At this point I enjoyed what can only be described as a mild dose of the shakes. I recognised it from those few and far-between moments when birding is good enough to provide one. Trouble is, the shakes are not helpful when it comes to potting a moth. On Tuesday morning I witnessed a very experienced and expert moth-er totally fumble the potting of a rarity, and then watched a Splendid Brocade disappear over the horizon. Thankfully though, no such disaster, and the moth was mine. I shut the trap, got the book out and checked my hunch, half expecting to be wrong. But I was not wrong.

Okay then, let's see what else we have.

Another couple of trays, and then...

'What?!! Another one??!!'

More shaking, more hairy moments with a plastic tube. Then, at 6.30am, this photo...

Orache Moth x2. A pukka mothy rarity.

Later, in more leisurely, and less fraught, fashion...



The brighter and fresher of the two

It is more than likely that this will never happen to me again, so forgive the mild self-indulgence, photo-wise. In real life, up close, this moth is even better than the photos suggest. All green moths are amazing, but Orache Moth is on a different level. Stunning is an over-used word, but exactly the right one here.

I'm not sure how many Dorset records of Orache Moth there have been, but I am probably right in thinking less than 20. Which gives a bit of context to two in the same trap.

The...er...also-rans...

Dwarf Cream Wave (new, but it wasn't my garden, so, er...)

Scallop Shell. I simply could not coax it any further on to the Hazel leaf. Next time I touched it...gone.

Clay (new, but...as above)

Wormwood Pug. Always look at pugs.

Cydia splendana. About 8mm of beautifully intricate markings.

Shuttle-shaped Dart (new, but..etc...)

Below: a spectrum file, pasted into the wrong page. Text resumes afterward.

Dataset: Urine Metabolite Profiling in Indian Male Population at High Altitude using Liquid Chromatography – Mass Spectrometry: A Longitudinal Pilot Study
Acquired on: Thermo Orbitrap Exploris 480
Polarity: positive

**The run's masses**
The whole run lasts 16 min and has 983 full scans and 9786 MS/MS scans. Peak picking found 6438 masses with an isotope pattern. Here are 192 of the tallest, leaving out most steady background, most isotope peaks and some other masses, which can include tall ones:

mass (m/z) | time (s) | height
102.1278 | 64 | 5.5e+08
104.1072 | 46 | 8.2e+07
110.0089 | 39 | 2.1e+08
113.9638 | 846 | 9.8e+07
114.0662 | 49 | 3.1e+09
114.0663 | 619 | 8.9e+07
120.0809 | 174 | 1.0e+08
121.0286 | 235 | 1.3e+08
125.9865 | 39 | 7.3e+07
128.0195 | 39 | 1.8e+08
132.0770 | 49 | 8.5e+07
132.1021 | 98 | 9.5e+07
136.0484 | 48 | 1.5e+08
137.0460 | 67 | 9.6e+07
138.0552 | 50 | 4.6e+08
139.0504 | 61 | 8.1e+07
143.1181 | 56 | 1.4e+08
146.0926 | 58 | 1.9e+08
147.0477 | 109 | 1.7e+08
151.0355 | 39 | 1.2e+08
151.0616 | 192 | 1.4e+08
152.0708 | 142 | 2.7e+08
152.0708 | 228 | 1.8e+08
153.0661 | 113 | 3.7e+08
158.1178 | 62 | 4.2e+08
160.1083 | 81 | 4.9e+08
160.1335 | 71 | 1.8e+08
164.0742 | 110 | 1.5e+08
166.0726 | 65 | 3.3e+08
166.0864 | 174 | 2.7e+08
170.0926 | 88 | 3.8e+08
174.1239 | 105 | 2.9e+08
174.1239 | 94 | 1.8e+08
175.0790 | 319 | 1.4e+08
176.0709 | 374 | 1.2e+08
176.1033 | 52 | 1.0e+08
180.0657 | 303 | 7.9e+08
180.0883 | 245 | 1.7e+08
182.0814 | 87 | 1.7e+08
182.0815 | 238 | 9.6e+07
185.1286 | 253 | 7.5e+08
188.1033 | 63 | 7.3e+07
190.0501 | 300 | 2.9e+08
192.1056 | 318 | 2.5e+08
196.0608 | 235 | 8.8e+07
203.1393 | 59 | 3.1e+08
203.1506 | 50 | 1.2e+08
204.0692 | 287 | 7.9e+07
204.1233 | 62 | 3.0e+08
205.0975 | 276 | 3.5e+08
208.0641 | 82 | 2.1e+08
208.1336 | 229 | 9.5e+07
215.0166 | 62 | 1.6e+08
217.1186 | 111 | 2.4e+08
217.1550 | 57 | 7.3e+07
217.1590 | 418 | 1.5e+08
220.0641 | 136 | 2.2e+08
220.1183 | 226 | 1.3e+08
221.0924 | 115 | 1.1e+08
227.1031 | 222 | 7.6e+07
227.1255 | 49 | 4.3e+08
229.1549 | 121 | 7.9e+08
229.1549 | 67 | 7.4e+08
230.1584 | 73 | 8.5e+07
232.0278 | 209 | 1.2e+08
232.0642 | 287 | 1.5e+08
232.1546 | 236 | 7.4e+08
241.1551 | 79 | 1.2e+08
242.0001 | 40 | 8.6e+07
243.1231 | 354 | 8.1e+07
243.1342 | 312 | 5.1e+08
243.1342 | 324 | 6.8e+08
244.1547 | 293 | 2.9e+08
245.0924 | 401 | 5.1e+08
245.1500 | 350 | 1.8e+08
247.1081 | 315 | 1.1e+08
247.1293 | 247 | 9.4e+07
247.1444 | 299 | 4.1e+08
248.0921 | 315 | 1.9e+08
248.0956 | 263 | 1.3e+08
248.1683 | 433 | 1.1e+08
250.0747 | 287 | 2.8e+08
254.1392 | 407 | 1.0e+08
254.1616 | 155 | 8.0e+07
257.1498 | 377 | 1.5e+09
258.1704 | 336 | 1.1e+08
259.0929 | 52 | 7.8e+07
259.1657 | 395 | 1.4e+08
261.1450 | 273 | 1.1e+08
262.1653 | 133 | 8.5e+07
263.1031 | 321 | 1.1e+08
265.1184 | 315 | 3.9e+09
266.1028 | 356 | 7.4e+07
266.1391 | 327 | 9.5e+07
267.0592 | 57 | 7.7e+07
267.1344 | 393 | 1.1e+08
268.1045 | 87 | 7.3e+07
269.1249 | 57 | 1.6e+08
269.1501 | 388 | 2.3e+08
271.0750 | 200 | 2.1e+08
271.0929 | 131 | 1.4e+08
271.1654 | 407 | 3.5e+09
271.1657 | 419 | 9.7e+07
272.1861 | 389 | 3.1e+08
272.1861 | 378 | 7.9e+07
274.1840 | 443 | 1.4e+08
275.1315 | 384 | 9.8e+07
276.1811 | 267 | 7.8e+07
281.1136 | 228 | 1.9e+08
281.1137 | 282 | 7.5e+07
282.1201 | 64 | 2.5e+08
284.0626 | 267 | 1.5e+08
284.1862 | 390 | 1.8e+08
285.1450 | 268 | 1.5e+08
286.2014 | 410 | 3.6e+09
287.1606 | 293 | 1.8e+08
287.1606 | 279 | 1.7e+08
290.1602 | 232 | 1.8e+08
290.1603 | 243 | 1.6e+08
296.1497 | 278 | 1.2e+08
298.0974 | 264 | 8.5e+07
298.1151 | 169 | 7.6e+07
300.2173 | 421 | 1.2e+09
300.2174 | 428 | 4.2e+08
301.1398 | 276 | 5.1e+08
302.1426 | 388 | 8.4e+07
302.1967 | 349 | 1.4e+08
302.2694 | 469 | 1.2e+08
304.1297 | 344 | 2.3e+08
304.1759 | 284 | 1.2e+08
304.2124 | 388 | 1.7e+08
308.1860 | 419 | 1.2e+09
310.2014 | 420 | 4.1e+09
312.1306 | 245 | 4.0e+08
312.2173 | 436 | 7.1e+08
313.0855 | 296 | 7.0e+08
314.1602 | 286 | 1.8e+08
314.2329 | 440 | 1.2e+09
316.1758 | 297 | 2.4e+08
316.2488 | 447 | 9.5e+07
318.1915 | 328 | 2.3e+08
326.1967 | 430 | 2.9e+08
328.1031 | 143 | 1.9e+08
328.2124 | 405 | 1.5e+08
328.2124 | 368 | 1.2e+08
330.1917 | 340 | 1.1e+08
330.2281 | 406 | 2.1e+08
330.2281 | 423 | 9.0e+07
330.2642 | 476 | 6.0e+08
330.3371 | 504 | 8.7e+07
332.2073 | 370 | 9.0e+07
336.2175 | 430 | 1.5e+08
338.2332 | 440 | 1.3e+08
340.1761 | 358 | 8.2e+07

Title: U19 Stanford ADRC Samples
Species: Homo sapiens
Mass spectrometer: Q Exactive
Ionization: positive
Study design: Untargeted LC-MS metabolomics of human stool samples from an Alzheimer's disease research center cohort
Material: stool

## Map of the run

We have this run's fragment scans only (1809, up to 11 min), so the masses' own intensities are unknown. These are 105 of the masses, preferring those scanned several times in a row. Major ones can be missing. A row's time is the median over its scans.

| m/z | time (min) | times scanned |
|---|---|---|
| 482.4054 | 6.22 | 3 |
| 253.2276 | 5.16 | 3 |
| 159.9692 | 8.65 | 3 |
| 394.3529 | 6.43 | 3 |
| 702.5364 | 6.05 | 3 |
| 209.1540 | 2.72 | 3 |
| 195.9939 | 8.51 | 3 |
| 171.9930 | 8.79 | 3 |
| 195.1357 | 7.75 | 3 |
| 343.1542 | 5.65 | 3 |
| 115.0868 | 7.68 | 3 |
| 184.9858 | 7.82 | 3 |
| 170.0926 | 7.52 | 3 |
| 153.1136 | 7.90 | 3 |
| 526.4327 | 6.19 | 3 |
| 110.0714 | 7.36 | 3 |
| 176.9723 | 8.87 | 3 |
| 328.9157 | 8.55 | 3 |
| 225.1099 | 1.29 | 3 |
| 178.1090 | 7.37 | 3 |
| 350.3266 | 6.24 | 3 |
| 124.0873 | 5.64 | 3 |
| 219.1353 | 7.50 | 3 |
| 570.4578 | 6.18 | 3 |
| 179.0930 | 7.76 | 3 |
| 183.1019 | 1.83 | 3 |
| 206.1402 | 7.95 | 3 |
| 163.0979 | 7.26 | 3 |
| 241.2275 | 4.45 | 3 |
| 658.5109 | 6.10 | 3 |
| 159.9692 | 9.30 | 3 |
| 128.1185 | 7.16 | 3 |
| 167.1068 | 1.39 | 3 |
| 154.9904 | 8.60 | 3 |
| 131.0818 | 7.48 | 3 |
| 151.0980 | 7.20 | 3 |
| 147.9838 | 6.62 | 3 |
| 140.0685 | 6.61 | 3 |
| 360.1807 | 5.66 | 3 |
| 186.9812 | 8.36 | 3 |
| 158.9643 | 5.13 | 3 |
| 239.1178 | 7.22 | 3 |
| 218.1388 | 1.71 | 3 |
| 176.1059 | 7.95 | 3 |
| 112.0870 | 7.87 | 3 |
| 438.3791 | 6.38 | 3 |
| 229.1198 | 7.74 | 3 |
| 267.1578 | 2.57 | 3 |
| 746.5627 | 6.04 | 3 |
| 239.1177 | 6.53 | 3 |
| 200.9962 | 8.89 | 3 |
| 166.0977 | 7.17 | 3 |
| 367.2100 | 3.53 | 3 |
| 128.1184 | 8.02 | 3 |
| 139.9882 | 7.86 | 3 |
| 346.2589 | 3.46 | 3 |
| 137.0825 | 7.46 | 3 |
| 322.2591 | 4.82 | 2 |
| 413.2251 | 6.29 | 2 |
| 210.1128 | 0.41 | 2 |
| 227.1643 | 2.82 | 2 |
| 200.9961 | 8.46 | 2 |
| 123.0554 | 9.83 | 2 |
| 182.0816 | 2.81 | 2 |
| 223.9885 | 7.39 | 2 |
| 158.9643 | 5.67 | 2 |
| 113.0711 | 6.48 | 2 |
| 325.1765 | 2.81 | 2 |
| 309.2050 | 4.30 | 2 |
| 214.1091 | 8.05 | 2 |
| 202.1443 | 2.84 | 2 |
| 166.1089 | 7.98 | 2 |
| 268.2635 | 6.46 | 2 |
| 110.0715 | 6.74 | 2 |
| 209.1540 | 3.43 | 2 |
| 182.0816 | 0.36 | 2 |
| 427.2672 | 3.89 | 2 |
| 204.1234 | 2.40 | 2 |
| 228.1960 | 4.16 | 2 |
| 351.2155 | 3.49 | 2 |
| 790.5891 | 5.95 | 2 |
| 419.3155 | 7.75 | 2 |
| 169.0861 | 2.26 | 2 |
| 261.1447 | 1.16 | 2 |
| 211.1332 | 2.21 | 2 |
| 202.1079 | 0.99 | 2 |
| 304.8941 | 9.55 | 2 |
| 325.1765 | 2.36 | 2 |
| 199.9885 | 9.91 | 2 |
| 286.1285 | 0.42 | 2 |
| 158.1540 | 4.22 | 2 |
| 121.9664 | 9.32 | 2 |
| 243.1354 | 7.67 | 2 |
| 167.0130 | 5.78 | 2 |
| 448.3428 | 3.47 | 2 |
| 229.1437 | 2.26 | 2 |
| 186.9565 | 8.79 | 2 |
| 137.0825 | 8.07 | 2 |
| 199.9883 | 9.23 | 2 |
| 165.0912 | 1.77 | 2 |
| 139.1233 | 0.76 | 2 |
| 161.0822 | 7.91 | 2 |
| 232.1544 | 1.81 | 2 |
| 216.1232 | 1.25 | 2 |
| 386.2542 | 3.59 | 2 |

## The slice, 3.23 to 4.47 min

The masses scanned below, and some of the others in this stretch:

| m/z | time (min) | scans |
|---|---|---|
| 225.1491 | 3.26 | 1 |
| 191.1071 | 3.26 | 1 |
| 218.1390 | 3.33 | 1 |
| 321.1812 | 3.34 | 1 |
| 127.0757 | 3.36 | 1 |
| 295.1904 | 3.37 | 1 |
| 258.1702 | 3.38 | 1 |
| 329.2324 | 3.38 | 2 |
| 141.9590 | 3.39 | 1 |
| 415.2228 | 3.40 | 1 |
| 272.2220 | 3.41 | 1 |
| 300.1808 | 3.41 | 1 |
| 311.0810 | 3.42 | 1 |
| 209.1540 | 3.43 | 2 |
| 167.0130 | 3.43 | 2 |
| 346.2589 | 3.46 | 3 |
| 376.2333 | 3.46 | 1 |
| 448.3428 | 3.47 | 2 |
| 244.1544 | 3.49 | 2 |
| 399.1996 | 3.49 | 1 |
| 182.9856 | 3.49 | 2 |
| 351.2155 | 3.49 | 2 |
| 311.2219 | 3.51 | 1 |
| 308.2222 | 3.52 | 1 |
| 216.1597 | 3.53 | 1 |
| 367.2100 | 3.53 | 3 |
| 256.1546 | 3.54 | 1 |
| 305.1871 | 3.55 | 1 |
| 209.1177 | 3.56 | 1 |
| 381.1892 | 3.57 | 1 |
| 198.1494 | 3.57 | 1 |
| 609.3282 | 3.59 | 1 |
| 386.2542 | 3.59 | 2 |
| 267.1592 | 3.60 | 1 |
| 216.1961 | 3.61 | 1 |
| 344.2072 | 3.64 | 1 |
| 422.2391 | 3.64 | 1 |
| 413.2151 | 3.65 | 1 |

Two Orache Moths in one night, for a rank beginner, is just ridiculous. I fully appreciate that this is probably a once-in-a-lifetime kind of thing, but cannot avoid the feeling that the moths are doing a number on me...

Further, Gavin. Further. Onwards down the dark path...

Wednesday, 20 July 2022

Heat

Three days of fierce heat have finally relented, leaving a trail of carnage and concern in their wake. In West Dorset it was unpleasant, but elsewhere I expect stronger adjectives were used. Other people will go on about it far more articulately than I ever could, so I'll talk about moths instead.

With the furnace of North Africa and Southern Europe spilling hot air this way, moth folk were talking up the prospects. I am not really moth folk, but I am an interested party, so I listened. Compared with Saturday night (48 moths of 29 species), Sunday was very busy - 170 moths of 63 species, including 11 new ones...

Crassa unitella - becoming a familar face now.

Small Wainscot (new)

Marbled Green (new)

Maple Pug (new). Great to get a new pug, and another one which doesn't seem to be recorded that much in the Bridport area.

Pebble Hook-tip (new) - three of these

Box-tree Moth (new) - much bigger than I imagined.

Dingy Shell (new) - apparently never rests with its wings open.

As far as I can tell, there were no migrants in Sunday night's catch. Monday perhaps?

Monday afternoon was baking. I knew that sleep might be elusive, and had no intention of working on Tuesday, so decided to spend the night in the garden. With the moths.